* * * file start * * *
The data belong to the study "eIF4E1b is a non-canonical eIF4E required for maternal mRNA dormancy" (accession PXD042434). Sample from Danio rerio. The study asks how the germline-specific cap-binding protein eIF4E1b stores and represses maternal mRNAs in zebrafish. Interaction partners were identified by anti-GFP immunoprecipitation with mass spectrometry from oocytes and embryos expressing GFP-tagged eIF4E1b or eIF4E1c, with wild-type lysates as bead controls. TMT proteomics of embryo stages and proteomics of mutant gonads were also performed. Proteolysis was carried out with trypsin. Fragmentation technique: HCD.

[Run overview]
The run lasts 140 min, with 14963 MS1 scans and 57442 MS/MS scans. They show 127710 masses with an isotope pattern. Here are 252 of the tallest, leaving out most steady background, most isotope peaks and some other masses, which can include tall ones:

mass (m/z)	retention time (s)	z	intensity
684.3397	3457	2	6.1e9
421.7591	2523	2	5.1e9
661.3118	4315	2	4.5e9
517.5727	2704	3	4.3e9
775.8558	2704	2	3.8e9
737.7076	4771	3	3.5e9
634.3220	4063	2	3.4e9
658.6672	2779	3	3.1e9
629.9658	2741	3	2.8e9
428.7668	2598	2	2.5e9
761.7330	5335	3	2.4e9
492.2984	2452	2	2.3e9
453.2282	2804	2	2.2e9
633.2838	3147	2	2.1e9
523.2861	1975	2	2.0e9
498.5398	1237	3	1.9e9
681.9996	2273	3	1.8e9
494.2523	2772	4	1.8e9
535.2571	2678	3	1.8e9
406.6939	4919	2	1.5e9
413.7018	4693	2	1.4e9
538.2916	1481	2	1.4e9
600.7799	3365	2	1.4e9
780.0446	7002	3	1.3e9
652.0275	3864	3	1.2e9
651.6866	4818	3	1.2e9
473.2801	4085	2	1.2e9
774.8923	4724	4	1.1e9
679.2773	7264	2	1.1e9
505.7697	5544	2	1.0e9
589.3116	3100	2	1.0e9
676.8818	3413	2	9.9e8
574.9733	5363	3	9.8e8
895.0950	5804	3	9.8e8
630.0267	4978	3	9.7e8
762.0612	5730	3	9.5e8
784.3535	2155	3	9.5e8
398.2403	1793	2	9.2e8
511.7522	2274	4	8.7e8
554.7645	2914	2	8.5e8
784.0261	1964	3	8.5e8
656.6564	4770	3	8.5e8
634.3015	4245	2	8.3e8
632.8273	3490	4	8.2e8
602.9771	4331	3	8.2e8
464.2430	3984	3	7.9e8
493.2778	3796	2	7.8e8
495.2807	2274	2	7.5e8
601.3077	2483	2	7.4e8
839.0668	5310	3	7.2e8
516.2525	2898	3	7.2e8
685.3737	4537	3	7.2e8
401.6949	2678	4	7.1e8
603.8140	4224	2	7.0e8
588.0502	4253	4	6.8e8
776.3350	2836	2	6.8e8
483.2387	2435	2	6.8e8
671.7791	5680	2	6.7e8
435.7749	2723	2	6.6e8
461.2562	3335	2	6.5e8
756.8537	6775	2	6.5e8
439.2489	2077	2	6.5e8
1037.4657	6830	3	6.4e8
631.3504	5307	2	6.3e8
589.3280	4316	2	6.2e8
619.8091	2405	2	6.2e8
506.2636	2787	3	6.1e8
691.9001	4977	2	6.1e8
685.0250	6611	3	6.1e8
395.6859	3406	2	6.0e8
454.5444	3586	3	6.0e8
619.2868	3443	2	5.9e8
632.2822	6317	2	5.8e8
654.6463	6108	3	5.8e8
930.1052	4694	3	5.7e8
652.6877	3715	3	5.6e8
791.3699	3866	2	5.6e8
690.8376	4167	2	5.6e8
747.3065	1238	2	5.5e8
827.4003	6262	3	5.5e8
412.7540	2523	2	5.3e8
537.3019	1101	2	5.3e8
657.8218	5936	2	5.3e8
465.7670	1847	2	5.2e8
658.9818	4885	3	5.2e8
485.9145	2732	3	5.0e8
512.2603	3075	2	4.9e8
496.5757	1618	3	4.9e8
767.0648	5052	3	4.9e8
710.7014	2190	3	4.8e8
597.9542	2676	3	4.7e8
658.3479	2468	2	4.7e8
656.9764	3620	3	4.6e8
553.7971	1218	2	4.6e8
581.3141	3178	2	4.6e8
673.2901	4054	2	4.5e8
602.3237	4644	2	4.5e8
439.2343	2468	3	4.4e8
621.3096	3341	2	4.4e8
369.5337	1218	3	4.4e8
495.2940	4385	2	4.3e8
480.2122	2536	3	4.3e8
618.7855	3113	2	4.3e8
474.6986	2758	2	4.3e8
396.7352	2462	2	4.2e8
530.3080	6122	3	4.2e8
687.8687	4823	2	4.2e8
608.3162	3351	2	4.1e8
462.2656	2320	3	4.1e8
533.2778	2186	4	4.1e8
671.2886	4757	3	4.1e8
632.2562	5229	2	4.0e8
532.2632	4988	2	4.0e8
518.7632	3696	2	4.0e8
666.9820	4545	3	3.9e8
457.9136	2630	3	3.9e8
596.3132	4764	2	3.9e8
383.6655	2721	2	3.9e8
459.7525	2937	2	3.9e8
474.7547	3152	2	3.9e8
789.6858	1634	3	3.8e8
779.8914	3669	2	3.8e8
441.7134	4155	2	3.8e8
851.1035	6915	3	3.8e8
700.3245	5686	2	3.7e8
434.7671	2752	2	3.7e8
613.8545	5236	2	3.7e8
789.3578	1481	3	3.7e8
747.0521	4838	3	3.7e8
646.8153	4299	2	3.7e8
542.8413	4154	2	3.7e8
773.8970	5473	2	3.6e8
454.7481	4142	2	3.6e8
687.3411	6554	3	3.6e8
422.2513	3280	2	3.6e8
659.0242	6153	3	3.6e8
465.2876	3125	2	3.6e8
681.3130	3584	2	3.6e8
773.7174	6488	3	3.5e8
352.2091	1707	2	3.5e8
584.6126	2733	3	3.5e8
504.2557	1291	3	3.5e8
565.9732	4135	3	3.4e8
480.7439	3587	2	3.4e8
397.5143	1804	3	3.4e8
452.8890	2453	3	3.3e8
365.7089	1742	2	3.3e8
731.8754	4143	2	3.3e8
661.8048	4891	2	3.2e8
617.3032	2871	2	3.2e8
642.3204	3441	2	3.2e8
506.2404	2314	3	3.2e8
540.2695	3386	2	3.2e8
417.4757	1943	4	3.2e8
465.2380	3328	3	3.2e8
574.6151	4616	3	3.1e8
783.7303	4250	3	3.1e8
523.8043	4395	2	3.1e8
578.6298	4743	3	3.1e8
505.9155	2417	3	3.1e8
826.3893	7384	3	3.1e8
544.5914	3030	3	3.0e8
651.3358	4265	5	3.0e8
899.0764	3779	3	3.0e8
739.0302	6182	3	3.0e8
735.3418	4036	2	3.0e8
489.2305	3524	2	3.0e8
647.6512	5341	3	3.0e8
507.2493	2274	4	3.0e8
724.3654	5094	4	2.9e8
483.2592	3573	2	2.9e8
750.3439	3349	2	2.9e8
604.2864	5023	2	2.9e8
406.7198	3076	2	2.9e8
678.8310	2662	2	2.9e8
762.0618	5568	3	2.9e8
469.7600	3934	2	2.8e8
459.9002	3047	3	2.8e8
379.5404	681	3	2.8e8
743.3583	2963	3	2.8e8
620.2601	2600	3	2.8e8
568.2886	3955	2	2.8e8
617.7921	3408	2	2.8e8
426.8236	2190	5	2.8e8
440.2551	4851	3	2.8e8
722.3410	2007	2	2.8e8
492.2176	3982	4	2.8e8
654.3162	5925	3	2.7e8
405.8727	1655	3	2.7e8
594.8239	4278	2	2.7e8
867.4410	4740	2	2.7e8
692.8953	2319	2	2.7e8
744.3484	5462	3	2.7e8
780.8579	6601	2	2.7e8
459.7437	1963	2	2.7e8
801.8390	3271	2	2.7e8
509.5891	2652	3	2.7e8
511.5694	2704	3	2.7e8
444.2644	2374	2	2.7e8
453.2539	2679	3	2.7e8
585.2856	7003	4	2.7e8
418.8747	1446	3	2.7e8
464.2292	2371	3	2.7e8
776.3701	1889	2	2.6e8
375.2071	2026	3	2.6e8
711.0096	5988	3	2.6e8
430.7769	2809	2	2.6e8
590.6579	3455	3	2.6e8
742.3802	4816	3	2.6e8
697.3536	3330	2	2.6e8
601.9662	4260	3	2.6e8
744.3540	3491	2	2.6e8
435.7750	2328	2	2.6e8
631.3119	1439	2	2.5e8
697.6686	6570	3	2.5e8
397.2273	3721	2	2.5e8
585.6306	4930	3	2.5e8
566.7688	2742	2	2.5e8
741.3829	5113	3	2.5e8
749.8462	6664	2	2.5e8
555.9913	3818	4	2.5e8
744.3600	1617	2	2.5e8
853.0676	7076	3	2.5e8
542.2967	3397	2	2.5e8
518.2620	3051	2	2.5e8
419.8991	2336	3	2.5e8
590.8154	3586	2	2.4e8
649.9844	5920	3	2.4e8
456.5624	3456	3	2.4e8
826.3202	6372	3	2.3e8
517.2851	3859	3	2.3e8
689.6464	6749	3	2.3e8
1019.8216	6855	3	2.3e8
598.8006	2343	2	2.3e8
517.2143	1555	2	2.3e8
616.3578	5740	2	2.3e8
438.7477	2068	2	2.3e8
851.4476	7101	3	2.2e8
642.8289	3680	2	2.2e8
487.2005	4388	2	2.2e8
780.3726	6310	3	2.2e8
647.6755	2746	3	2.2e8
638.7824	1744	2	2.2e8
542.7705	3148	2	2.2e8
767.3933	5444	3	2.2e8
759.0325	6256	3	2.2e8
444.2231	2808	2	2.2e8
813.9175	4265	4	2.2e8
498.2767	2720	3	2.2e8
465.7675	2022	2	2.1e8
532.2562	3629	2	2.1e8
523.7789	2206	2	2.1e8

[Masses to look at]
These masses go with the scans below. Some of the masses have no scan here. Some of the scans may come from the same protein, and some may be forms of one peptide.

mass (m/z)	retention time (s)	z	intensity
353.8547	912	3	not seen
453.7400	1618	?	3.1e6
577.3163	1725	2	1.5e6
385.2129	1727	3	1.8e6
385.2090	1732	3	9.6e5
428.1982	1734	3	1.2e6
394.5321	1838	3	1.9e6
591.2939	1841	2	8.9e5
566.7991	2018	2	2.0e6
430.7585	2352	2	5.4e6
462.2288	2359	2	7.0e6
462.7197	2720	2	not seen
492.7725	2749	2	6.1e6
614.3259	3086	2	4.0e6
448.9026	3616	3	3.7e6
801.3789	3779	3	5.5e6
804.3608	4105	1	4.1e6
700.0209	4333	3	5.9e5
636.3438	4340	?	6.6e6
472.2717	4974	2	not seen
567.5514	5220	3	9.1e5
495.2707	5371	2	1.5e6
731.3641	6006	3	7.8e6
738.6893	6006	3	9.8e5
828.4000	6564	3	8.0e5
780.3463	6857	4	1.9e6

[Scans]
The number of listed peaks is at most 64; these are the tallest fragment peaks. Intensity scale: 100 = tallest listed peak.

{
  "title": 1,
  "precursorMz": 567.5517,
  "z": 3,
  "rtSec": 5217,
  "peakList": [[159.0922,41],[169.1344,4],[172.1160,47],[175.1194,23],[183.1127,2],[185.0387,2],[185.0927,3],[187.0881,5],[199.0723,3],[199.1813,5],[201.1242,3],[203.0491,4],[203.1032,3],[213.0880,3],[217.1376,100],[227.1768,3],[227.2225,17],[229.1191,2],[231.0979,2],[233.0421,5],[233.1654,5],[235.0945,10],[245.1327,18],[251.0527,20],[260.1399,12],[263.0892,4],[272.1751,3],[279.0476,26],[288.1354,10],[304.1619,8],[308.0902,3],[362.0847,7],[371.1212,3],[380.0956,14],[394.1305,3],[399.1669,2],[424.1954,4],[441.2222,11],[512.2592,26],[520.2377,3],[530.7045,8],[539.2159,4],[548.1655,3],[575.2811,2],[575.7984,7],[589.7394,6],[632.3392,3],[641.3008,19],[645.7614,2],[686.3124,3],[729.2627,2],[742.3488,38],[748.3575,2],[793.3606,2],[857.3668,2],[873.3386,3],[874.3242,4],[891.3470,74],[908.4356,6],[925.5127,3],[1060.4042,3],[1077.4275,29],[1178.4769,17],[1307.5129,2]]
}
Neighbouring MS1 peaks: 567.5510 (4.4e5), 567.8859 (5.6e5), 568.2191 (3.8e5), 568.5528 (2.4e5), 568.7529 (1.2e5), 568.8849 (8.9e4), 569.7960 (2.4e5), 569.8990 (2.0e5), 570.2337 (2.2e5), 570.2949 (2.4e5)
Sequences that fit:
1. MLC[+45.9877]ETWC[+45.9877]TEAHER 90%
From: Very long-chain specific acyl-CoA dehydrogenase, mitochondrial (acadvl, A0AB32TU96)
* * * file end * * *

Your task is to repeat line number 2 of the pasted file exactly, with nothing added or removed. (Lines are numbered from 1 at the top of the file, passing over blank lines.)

[Run overview]